Get to know these two food safety hazards
Listeria and salmonella might get the public attention and news headlines, but they are just two of many threats to food safety. At a conference last week, experts highlighted a pair of lesser-publicized risks: Cyclosporiasis and radiological hazards.
Three experts – doctors John Marcy, Jennifer McEntire and Palmer Orlandi – discussed the two threats at the Food Safety Summit in Baltimore. Here are some takeaways from that conversation:
Cyclospora: A reemerging hazard
“If you’re like me, you’ve been in the food safety industry for a long time,” said Marcy, a poultry processing specialist, “This one doesn’t come up all that often, which is good.”
Caused by a parasite, cyclosporiasis first came to the public’s attention after a 1990 outbreak, the first reported outbreak in the United States. Some research on the disease continued, but Orlandi said cyclosporiasis dropped off the public health safety radar in the early 2000s.
It reemerged last year, when more than 600 cases of cyclosporiasis was recorded in 25 states—a “wakeup call,” according to Orlandi, for the industry to move forward with more advanced research techniques and preventative measures.
One of these techniques is whole genome sequencing, something Orlandi said “is a long way off, but it’s something to be considered.” Because the cyclospora infection takes up to two weeks to mature and hosts to show symptoms like explosive diarrhea, it’s hard for scientists to obtain samples to study. Orlandi stated that a solution to this problem may be whole genome sequencing, which can help scientists develop defenses against the disease without waiting on samples from infected hosts.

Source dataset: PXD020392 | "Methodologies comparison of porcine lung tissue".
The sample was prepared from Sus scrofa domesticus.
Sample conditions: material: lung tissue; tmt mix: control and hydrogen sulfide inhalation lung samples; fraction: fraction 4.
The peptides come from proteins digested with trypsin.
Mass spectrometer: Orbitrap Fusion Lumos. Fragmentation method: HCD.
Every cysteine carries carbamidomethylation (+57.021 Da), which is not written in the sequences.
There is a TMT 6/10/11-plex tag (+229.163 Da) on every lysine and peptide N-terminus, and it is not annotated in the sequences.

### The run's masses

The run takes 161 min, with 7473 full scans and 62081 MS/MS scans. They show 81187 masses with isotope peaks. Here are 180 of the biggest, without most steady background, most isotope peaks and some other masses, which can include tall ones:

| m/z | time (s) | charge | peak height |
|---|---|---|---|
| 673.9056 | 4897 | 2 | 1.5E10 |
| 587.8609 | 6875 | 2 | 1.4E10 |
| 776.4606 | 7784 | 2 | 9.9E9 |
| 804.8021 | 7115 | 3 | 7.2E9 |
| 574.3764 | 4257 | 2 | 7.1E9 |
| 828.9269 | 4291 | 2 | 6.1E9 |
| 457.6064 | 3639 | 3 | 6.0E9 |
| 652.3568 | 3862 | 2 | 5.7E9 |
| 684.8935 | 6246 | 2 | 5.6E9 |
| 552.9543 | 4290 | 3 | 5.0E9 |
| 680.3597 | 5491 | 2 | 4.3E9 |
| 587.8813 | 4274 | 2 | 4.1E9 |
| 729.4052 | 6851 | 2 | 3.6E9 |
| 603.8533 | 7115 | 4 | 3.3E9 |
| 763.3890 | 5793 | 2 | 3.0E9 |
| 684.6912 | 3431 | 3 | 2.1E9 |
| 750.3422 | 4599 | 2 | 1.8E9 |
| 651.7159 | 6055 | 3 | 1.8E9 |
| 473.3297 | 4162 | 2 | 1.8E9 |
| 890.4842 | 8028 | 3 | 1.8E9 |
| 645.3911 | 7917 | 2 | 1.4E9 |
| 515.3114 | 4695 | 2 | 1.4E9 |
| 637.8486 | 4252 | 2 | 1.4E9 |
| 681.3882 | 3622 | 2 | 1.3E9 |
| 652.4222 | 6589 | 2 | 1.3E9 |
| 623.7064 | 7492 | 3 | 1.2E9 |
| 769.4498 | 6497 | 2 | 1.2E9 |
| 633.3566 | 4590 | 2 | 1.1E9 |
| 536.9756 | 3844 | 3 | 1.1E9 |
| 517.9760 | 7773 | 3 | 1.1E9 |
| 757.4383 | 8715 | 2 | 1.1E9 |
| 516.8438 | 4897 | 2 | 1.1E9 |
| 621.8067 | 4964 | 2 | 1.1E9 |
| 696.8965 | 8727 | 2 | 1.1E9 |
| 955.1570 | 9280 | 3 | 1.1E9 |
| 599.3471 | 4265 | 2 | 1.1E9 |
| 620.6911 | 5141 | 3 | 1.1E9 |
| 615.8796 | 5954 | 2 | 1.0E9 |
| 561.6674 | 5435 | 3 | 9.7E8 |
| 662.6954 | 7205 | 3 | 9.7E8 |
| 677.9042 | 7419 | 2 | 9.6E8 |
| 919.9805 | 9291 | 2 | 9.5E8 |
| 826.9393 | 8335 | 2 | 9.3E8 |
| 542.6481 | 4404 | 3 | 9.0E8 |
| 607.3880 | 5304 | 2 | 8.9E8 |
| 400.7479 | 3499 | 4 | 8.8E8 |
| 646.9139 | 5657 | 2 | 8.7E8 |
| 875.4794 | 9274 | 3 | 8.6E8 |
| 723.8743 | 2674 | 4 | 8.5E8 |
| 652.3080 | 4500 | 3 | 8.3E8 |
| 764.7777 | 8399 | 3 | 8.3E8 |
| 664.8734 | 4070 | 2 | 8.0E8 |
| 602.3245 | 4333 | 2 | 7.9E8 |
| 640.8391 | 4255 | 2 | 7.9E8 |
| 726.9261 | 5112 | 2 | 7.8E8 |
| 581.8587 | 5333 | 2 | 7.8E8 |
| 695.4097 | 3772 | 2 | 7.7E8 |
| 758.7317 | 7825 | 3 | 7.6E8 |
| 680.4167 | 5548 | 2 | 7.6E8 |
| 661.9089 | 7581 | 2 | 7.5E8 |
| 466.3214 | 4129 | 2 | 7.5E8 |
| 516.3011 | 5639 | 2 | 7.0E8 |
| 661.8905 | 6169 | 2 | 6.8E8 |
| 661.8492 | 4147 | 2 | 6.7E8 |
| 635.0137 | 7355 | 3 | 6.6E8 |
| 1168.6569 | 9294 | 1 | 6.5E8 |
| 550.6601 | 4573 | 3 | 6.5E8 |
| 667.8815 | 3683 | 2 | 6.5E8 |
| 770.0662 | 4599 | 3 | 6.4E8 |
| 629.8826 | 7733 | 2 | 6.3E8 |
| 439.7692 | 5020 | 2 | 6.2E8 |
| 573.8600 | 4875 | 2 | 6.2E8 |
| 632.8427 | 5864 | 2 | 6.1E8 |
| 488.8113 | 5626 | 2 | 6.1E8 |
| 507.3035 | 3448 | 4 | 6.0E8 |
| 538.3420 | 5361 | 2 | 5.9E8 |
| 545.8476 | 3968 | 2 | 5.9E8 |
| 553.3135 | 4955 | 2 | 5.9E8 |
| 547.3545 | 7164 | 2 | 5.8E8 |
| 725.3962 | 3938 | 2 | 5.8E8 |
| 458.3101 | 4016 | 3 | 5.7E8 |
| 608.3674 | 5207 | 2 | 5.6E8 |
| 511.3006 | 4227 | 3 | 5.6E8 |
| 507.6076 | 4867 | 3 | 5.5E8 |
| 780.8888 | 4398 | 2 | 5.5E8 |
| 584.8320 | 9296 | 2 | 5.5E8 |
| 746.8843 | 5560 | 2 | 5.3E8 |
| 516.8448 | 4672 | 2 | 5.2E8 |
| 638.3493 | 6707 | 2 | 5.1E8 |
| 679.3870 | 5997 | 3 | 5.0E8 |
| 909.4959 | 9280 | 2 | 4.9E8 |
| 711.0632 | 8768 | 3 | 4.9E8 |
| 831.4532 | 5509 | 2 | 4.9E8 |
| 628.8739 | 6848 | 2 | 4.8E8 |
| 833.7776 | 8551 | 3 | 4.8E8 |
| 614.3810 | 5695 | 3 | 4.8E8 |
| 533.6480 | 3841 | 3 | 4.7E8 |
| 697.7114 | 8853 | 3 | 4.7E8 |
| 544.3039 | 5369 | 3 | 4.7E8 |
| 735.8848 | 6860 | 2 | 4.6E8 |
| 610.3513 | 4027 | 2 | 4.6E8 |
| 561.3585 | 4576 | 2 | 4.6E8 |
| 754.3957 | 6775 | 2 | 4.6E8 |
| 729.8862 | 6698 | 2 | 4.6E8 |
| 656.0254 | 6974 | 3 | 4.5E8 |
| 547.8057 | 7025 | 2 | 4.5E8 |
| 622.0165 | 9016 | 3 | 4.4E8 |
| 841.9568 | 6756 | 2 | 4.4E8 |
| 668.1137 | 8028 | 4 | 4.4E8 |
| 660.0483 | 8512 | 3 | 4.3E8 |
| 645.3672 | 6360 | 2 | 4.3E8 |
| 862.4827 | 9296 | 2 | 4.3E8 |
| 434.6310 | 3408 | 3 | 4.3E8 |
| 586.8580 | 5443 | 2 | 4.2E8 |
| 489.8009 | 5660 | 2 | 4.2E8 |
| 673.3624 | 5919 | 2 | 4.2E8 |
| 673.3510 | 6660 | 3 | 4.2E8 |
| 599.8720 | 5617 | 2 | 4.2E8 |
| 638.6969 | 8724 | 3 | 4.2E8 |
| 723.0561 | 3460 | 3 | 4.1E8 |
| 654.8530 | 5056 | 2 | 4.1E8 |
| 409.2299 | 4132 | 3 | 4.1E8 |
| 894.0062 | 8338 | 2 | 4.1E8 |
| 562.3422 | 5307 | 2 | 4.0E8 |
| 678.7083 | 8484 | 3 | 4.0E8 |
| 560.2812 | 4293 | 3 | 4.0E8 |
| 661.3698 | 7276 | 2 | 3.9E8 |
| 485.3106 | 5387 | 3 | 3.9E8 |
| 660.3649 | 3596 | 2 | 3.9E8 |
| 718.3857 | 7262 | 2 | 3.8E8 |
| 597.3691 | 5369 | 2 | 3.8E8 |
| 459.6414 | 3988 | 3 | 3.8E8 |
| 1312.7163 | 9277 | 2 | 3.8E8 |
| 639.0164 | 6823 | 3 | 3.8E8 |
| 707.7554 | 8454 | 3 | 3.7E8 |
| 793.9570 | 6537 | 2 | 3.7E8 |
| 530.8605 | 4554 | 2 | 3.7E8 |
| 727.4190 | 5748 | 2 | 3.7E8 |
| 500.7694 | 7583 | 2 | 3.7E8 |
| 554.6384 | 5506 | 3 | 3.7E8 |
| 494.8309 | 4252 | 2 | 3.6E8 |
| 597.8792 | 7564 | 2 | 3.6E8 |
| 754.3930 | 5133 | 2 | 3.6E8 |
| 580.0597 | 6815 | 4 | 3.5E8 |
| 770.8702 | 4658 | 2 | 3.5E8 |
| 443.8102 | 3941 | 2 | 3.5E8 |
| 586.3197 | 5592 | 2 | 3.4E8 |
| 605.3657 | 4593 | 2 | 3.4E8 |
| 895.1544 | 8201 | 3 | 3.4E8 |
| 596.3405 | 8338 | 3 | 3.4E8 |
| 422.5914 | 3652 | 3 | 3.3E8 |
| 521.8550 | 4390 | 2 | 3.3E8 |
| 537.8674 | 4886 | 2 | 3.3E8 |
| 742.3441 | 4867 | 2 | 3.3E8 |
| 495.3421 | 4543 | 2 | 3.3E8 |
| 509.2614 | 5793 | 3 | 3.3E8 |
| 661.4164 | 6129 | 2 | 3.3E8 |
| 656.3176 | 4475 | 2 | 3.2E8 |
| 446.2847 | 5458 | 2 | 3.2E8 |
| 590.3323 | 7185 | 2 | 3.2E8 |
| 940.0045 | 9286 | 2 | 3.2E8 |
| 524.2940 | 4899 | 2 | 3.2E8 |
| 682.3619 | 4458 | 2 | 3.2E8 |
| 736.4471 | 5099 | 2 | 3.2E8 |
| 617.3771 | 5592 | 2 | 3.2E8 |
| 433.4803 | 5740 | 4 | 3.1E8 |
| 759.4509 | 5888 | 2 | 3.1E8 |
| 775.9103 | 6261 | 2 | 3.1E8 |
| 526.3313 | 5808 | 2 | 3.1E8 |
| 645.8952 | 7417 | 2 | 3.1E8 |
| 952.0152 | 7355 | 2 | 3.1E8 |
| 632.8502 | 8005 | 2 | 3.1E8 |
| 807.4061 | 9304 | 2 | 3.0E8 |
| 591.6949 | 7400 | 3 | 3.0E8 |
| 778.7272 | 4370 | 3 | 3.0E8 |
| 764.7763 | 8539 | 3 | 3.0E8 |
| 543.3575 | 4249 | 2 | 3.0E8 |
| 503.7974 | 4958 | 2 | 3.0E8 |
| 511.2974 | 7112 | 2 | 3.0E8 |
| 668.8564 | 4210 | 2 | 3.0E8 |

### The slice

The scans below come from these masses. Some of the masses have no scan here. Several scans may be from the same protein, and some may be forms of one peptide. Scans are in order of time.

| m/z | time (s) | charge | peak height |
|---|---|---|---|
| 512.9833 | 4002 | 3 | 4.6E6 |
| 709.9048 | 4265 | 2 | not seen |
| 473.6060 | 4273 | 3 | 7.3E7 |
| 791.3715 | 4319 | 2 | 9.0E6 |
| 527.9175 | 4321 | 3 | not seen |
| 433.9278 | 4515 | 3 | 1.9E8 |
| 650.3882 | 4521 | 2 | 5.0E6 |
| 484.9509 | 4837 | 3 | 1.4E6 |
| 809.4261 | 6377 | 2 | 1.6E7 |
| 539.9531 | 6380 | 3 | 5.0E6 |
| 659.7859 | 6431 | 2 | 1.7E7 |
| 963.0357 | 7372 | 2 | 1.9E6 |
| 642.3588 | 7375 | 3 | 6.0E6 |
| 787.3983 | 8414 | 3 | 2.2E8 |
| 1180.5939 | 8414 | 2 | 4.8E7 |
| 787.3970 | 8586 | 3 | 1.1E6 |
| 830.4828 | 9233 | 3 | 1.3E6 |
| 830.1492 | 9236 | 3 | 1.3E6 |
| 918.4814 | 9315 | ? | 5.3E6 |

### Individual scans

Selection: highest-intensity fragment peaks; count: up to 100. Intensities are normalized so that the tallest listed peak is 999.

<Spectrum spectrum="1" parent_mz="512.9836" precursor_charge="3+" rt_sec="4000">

Other preventative measures include better irrigation and spraying practices on produce, multi-stage water filtration in fields, and limited handling from growers.
Radiological hazards: A modern threat
According to McEntire, vice president and chief science officer of The Acheson Group, “radiological has a lot of people scratching their heads.”
This may be because it is a fairly new food safety issue. Some people first heard about radiological hazards when those hazards were included in the 2009 Food Safety Modernization Act, but it was the failure of Japan’s Fukushima power plant in the March 2011 tsunami that really brought them into the limelight.
When water stores near the Fukushima plant—some of which were used in the country’s food supply—showed signs of radiological contamination, McEntire said this threat was elevated from “a theoretical kind of hazard.”
“This is something that there was testing in the food supply done in the wake of this event,” McEntire said, “and radioactivity was detected in foods…water being the vehicle for the radiological hazard.” After Fukushima, radiological contamination became a real possibility.
To avoid this type of contamination, McEntire said food production facilities and businesses should be aware of their proximity to nuclear power plants, and the possibility of their water supply being affected if an event similar to Fukushima occurred.
McEntire also warned that well water in certain areas of the U.S. also may contain higher levels of radionuclides. She said businesses should be aware of not only their proximity to and use of this well water, but also of their suppliers’ as well.
“There should be some data out there that you can leverage to help you form your decision as to whether this hazard is reasonably likely to occur,” said McEntire, stating that the FDA offers comprehensive testing and results on its website. McEntire also lists The Conference of Radiation Control Program Directors and the Environmental Protection Agency as resources to help businesses test for radioactive materials in their food supply.
Exploring these lesser-known risks makes for a more educated—and more alert—industry, keeping both cyclospora and radiological hazards out of the news cycle now and in the future.